UPDATE: A UTC professor ran his first marathon this weekend. He says he wanted to be part of Chattanooga's inaugrial event but he was also the first athlete to ever have his brain waves tracked for the 26.2 mile race.
"I recall getting to about the 20 mile mark and finally thinking, you know what? I am in fact going to finish," said Sports Management Professor Eric Hungenberg, "And it's interesting looking back at the data there is a spike."
This professor-turned-marathoner endured more than 4 hours of running all in the name of science.
Hungenberg wore an EEG headset to track his brain activity and emotions, which makes him the first athlete to have his mental state of mind recorded during an entire marathon.
"His excitement is through the roof here. It was his first marathon, I'm sure the nerves were crazy," said Health and Human Performance Professor Andrew Bailey.
Now the team of professors have to sort through all this data, and see where Hungenberg was more excited, focused, or stressed.
It's the kind of information they say can make a better athlete, or even a better fan.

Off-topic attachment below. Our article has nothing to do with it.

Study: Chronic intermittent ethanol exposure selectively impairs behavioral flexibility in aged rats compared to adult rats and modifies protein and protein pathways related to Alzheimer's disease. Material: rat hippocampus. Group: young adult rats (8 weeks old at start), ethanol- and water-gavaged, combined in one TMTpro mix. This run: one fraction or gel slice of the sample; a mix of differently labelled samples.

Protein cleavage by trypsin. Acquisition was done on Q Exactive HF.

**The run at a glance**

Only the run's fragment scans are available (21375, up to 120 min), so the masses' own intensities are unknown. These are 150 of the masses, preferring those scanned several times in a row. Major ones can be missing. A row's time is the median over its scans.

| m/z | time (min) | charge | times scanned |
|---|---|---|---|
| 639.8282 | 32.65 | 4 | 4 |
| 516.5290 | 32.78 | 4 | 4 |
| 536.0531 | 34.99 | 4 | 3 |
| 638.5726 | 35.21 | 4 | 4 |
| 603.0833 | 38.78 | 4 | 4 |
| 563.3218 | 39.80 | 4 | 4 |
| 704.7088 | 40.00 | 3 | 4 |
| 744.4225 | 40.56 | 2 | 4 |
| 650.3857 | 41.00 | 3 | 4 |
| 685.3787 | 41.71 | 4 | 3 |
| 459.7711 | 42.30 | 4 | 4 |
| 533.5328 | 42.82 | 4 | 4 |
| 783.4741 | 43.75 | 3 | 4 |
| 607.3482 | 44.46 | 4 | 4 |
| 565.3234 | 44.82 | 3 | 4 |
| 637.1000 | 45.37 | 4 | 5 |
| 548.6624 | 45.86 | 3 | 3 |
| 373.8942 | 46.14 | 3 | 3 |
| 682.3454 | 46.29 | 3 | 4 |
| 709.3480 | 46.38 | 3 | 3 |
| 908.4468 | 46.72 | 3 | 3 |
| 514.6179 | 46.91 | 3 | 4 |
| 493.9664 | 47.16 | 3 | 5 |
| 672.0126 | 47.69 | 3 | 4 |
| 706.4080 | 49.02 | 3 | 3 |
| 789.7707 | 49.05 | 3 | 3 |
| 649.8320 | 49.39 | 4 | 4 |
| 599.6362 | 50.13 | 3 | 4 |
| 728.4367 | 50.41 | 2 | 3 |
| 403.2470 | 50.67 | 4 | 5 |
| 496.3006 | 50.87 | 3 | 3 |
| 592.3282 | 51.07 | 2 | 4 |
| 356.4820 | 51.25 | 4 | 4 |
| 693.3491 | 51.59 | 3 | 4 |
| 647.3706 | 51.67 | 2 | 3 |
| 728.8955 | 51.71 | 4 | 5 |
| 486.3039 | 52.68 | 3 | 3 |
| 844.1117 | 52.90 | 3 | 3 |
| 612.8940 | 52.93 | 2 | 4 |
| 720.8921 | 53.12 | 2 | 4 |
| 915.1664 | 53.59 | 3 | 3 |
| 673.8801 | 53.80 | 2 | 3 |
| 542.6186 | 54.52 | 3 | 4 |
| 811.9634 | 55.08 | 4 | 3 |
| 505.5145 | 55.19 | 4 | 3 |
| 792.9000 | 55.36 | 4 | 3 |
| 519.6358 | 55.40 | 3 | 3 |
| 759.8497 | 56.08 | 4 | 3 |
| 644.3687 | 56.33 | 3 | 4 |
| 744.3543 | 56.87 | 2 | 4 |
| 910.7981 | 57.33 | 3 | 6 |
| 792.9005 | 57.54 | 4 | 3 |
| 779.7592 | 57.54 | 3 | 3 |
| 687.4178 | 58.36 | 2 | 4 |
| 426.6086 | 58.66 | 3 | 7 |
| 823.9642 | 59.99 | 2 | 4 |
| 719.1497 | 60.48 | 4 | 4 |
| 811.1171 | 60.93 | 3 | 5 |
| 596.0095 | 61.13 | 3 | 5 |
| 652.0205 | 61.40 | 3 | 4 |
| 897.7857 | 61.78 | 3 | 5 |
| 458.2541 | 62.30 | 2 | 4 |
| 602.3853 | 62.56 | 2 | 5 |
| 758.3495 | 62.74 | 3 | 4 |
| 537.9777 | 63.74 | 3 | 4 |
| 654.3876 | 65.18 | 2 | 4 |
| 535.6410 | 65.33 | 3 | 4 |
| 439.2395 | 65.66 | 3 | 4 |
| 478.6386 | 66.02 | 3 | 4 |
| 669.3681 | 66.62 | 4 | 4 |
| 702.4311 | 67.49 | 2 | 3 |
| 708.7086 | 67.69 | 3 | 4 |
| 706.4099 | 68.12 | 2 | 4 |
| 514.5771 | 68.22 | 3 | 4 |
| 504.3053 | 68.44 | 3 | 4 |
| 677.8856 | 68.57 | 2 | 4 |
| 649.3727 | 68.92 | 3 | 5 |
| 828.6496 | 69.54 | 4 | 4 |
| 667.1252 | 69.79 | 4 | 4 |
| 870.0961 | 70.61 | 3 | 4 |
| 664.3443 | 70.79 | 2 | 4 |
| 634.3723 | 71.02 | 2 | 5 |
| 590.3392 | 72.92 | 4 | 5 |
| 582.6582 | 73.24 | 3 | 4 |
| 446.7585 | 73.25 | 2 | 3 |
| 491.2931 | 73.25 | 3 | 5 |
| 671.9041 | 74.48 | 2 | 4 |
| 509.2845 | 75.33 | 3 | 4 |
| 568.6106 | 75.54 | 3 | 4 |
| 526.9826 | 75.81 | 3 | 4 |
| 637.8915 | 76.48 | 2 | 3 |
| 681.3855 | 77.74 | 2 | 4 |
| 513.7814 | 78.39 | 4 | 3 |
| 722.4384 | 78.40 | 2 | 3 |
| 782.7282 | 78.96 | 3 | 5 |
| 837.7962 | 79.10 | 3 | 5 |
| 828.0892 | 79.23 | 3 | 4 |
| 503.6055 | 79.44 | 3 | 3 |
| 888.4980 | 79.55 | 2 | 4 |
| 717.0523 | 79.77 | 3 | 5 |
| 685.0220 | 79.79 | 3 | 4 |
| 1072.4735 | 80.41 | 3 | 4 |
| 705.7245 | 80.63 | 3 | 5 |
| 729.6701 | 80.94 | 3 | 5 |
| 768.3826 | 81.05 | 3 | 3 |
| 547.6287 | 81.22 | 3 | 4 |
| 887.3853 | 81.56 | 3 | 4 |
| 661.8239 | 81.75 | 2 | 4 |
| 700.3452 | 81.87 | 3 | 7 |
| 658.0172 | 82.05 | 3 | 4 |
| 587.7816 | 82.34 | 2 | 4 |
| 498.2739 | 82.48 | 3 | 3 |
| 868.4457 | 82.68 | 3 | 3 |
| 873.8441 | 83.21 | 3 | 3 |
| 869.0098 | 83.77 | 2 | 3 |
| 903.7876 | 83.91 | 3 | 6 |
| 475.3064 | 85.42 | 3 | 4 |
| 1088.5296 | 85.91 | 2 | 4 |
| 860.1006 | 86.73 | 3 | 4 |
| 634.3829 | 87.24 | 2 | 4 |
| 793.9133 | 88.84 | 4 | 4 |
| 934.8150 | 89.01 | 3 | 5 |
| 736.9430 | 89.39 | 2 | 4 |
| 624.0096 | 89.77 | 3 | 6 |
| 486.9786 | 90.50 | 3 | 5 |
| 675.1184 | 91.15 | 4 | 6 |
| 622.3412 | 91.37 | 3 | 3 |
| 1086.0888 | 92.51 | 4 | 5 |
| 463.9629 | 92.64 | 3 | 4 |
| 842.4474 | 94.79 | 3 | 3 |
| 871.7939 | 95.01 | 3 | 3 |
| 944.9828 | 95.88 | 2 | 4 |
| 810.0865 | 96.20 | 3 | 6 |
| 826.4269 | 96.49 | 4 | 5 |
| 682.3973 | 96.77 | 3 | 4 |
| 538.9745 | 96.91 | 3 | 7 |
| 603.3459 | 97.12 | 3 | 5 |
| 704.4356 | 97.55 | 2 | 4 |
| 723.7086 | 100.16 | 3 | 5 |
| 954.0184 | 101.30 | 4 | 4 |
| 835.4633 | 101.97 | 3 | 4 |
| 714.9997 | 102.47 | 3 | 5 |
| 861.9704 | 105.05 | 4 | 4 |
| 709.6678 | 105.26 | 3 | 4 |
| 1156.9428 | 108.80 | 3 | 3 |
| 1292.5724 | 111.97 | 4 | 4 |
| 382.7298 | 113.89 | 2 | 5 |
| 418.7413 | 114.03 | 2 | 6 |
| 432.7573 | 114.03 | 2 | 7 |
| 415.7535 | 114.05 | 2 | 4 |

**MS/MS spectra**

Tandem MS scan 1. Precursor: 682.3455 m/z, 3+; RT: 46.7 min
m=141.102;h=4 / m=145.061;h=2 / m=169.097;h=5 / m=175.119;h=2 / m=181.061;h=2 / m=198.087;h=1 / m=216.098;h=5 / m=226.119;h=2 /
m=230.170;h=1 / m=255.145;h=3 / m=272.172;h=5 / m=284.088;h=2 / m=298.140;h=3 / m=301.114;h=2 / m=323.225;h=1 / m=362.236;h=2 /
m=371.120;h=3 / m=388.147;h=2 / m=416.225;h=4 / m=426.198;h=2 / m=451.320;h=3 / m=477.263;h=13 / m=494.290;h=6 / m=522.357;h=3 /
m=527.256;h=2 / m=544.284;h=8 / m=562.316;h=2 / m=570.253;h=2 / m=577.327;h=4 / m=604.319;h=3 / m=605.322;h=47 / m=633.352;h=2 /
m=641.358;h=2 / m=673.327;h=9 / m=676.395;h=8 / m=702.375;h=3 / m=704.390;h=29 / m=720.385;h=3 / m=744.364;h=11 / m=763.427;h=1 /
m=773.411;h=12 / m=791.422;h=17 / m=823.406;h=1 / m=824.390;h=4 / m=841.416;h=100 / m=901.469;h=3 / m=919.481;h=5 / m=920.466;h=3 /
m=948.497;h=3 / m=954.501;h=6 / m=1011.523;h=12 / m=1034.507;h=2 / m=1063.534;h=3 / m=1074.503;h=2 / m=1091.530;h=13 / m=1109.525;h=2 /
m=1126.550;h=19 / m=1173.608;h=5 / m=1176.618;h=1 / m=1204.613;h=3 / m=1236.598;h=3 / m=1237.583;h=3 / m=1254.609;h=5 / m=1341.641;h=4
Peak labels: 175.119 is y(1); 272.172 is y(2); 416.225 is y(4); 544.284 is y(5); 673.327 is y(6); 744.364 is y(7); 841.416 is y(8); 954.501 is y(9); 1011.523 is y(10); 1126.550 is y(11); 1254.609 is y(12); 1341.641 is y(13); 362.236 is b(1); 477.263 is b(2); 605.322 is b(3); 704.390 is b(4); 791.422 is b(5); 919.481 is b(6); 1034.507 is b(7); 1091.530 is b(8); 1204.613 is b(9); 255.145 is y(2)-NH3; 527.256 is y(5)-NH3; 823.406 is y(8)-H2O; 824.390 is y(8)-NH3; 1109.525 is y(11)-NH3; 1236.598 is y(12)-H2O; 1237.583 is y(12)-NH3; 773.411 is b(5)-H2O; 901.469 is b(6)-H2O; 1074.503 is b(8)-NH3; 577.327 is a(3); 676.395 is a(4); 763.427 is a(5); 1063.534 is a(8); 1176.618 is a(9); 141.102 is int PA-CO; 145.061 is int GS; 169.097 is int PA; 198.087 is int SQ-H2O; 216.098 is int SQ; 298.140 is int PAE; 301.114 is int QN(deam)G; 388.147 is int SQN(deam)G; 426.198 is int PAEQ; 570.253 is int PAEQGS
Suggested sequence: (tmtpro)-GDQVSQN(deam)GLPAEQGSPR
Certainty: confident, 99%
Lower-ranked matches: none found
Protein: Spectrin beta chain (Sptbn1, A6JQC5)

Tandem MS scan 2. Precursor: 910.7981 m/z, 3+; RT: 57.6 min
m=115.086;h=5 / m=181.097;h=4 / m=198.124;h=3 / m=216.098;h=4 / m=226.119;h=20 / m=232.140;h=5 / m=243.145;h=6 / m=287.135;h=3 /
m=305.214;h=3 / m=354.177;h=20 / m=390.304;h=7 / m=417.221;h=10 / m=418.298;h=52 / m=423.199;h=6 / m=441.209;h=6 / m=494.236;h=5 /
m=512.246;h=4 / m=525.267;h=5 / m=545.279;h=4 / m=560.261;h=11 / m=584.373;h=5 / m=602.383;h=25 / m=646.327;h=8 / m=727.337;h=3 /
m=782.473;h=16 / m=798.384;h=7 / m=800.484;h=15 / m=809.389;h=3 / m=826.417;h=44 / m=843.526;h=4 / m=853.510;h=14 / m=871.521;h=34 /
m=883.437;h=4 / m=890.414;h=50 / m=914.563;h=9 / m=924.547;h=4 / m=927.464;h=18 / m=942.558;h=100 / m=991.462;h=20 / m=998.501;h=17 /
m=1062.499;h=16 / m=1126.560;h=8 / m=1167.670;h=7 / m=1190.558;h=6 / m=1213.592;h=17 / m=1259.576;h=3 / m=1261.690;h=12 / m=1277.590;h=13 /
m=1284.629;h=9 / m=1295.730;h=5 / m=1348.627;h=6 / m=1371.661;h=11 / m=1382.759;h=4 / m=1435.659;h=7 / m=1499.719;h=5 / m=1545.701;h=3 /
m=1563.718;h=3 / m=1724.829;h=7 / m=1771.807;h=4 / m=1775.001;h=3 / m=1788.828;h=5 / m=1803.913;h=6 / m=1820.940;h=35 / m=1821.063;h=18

"You know being able to give spectators a very unique glimpse into what an athlete goes through," Hungenberg said.
The professors say if they can show people know how to reach their peak performance mentally --- it can help in any situation, not just athletics.
"So imagine if any of us can do that just on a daily basis, if we approach a stressful situation, a challenge, being able to bring our brains back down to that mode where we can actually have good performance," Bailey said.
Hungenberg said after the race he was tired and sore, but the experience was well worth the pain.
"I'll likely do it again," he said.
Professor Bailey says they've already been approached by elite athletes and local schools who want to use this technology and be part of next year's marathon.
The performance technology was created by emotiv and UTC was approved to test it.
Sunday, January 21 2018 12:50 AM EST2018-01-21 05:50:24 GMT
Republicans and Democrats appear to be no closer to ending a government shutdown, and the White House is indicating it's waiting for Democrats to drop their demand that a funding bill include protections for...More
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